2) Pray for and seek out a connection with other Christians at your institution. If there is an InterVarsity or other parachurch organization on your campus, staff can be connectors to other Christian faculty and staff. Gathering with just one or two others for prayer can be the beginning of a supportive community.

3) Pray for and seek out connections with other Christian faculty in your vicinity. One example is described by InterVarsity Faculty Ministry Director Kathy Tuan-Maclean writing of the origins of the Boston Faculty Fellowship. Charles Barker leads a prayer group for Christian faculty from several campuses on the West Coast.

4) Pray for and seek out Christians within your field, though not necessarily at your institution or in your vicinity. See You Are Not Alone: A Network of Christian Academics and a listing of Christian Professional and Academic Societies (Please let us know if you have additional groups to add to this or an update to make.).

5) Consider ways to make connections within your local church. Loneliness specifically within the church is addressed by mentors at The Well in Lonely as an Academic in Church? and by Andy Crouch in his article What I Wish My Pastor Knew About... The Life of a Scientist. Suggestions include investing more strategically in a church, seeking a different church, sharing concerns with pastoral staff, and coming to peace with finding in other places the supportive Christian fellowship that understands your academic role.

6) Connect or reconnect with friends from graduate school. Grad school is often the place where deeply meaningful Christian relationships within academia are established. One woman academic describes her relationships with these friends—now scattered across the US—as her lifeblood. As her children grew and her career was established, she began reconnecting with friends from grad school as she found she deeply missed the connection with people who would understand her situation as an academic and a Christian. “I have one friend,” she says,  “who will just text me in the middle of the day, asking how I'm doing.” These connections can be life-sustaining.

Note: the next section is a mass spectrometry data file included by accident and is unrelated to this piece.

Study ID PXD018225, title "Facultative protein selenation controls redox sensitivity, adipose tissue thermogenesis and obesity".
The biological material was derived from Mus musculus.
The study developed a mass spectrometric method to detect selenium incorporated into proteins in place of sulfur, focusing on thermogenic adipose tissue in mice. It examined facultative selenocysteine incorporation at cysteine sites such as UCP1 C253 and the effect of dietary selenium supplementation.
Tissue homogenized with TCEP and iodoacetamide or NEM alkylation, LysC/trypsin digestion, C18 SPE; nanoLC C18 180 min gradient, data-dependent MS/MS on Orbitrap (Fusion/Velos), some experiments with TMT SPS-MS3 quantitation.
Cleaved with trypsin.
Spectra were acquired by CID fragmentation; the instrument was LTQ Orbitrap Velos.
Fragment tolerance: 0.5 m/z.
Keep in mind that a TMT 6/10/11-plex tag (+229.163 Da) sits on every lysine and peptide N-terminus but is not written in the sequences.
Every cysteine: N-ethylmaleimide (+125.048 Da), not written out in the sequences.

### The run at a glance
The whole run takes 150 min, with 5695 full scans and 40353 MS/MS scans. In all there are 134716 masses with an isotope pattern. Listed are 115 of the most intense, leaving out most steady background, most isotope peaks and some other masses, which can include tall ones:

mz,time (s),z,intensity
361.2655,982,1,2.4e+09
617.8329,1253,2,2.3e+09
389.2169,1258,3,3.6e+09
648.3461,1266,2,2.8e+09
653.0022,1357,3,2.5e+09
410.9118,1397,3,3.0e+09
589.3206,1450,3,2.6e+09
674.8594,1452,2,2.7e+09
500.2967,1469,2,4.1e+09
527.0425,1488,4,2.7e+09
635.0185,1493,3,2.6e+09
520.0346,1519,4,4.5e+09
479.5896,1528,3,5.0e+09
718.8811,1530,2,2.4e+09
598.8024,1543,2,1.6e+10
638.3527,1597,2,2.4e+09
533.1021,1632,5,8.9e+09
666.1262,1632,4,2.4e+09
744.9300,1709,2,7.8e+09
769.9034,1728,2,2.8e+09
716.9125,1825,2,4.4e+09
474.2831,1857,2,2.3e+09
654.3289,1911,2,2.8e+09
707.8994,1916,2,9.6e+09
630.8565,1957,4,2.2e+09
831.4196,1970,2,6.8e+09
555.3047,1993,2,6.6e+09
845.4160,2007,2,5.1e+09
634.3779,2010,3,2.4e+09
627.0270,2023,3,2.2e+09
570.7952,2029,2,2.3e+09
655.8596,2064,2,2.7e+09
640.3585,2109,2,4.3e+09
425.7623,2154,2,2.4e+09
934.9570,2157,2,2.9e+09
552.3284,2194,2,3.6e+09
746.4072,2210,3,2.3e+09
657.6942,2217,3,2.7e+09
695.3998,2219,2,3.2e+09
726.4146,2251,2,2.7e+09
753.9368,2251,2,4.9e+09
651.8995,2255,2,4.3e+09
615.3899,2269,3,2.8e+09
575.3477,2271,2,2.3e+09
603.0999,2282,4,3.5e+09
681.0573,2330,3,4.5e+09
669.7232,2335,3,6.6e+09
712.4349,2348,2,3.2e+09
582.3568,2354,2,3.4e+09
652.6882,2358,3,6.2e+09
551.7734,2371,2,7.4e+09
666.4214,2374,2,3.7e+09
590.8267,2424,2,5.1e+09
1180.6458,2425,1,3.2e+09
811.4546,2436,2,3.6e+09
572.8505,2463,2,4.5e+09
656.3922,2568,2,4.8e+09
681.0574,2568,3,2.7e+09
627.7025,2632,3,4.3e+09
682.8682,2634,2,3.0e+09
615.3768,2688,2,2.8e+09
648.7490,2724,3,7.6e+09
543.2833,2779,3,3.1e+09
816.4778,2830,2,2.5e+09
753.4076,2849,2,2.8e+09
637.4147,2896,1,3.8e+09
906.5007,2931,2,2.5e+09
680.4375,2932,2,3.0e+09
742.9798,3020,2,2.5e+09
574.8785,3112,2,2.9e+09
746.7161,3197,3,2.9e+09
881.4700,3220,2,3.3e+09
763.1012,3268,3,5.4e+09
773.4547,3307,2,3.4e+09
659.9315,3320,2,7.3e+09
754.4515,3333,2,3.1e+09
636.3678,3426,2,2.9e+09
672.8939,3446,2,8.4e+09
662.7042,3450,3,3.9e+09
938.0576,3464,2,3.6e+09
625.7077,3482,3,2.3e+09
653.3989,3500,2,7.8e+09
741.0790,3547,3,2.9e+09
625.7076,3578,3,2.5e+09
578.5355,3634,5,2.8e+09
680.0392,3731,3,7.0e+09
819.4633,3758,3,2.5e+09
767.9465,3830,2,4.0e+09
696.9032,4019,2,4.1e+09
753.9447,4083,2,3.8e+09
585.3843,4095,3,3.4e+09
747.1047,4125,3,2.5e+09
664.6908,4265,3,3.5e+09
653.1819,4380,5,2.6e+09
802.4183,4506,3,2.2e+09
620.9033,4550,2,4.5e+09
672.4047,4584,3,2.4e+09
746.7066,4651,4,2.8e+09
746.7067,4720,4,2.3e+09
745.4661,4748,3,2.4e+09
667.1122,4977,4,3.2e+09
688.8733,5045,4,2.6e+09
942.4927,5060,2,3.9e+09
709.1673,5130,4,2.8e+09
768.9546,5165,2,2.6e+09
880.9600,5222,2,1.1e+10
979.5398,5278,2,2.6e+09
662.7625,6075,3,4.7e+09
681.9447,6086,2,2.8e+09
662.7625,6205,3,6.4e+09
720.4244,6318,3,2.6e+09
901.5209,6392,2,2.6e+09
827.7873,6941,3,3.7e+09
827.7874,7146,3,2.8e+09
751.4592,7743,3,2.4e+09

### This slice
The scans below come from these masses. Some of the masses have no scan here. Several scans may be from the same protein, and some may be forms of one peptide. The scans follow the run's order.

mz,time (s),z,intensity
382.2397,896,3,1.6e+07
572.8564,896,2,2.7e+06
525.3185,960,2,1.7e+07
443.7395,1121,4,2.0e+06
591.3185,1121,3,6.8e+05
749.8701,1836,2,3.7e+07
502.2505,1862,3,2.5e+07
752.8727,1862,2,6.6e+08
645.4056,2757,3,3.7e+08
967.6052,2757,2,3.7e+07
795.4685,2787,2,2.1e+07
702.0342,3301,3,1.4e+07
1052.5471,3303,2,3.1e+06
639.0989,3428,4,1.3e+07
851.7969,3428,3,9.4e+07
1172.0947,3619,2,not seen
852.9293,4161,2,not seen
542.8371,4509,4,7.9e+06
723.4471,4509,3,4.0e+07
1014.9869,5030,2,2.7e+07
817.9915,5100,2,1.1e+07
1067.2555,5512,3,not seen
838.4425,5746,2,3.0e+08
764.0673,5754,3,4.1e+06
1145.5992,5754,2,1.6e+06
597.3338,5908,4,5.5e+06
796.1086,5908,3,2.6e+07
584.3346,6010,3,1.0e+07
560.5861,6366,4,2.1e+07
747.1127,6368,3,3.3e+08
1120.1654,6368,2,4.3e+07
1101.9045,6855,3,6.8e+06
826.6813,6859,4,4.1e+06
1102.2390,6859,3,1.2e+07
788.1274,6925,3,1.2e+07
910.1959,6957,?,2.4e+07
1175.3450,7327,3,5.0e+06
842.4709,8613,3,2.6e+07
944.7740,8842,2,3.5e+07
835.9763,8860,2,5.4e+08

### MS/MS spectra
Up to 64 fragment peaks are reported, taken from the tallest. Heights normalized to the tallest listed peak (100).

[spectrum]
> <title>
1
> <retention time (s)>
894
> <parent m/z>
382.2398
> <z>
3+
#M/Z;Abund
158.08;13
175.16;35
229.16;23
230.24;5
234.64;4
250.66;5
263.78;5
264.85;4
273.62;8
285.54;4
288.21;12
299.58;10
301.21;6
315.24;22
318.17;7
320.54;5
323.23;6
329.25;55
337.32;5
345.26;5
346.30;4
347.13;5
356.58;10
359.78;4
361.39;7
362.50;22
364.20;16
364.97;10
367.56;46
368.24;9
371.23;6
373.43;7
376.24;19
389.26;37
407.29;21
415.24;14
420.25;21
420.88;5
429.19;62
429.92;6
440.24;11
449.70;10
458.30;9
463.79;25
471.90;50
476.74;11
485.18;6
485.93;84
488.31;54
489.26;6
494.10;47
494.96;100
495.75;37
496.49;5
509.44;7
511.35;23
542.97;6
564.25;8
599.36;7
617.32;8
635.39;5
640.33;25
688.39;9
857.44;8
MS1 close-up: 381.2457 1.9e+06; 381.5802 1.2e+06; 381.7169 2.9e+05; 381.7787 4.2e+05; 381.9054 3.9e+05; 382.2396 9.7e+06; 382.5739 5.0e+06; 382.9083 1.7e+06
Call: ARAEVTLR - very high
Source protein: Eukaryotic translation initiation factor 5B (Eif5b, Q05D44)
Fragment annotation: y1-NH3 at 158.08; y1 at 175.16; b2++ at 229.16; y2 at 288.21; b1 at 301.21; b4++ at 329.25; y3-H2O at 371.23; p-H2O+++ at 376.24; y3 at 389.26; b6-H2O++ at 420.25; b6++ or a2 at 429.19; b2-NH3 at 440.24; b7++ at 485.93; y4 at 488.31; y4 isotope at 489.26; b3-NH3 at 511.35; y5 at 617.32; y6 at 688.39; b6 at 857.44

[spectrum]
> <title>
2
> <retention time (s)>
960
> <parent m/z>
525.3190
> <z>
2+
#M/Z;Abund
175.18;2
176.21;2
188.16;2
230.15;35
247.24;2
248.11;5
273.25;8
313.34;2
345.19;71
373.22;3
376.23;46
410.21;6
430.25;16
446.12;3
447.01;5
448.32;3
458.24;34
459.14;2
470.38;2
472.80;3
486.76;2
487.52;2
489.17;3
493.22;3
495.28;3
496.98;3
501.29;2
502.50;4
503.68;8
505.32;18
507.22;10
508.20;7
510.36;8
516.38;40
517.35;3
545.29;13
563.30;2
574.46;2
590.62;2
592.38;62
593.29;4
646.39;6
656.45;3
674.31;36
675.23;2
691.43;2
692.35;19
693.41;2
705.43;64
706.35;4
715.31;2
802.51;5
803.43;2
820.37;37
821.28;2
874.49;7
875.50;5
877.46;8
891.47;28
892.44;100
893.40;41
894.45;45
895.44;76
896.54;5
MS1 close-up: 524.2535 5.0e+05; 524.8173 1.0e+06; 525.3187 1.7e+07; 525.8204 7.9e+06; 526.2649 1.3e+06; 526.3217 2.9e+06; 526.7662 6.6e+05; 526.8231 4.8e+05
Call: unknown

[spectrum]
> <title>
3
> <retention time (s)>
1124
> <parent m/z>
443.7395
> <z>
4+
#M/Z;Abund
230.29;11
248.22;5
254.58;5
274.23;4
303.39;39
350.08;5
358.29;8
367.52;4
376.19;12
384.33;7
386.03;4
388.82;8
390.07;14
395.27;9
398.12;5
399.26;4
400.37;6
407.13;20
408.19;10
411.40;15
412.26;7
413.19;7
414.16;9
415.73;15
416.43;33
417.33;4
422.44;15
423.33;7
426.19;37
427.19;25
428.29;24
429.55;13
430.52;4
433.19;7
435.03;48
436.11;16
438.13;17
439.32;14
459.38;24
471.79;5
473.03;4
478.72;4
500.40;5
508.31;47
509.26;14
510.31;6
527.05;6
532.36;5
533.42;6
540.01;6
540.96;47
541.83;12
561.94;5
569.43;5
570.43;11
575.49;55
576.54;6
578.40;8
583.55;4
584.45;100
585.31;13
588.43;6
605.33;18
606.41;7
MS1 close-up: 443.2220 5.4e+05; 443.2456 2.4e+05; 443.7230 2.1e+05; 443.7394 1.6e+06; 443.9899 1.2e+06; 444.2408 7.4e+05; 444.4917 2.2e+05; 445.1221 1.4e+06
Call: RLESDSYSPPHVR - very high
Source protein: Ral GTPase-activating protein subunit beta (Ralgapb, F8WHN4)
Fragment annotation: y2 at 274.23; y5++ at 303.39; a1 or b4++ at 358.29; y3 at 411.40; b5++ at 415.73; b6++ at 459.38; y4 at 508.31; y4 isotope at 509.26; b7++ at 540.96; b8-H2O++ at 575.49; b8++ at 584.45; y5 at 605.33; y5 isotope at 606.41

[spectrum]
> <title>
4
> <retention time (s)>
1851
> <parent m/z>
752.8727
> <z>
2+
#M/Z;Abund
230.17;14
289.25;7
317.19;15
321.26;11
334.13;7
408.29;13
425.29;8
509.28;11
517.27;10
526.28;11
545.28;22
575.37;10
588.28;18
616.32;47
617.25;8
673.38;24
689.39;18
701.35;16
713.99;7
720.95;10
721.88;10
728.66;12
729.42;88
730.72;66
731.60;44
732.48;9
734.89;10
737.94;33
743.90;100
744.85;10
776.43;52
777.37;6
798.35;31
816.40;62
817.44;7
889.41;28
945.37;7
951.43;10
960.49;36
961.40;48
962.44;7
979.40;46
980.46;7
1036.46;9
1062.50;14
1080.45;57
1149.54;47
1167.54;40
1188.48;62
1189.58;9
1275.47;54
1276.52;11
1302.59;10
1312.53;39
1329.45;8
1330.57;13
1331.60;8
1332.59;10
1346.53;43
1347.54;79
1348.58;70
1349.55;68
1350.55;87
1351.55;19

7) Connect with Christian academics worldwide.  To take part in worldwide conversations of Christian academics on apologetics, social concerns, justice issues, identity, integration of faith with learning, engagement with the university, etc., subscribe to the IFES-ENGAGE-UNIVERSITY listserve.

You Are Not Alone

Charles Barker, Faculty Ministry staff on the West Coast, spoke to Christian academics attending the West Coast Faculty Conference. His words are a fitting summary:

I say to each of you, “You are not alone here!  You are among people for whom our faith matters greatly, Jesus matters greatly, and also where the intellectual life and the great issues of thought and culture matter greatly!

 "And we are utterly confident that God is here and that God will meet with each of us and all of us together to inspire and encourage, to strengthen and renew, to guide us into whatever next steps we are taking in our lives, in our faith-journey, and in our vocational discipleship, and to help us make new connections with kindred spirits."

Whether at an InterVarsity Faculty Conference, with a small group on or off campus, in gatherings at professional meetings, reconnecting with old friends, or engaging with a listserve of academics around the world, we pray you will be able to, through our Lord Jesus Christ, make connection with kindred spirits for the sake of the gospel and God’s work in the world.


Marcia Bosscher is an associate with Faculty Ministry and the founding editor of The Well. Her interest in faculty ministry is shaped by years with a faculty husband and by the community of her campus church.

We value the contribution of writers who are not employed by InterVarsity, some of whom may not necessarily agree with all aspects of InterVarsity's ministry, doctrine, or policies. These writings are the words of the writers and may or may not represent InterVarsity. The same is true of any comments which may be posted about any entries. Submitted comments may or may not be posted at the writer or the editor's discretion.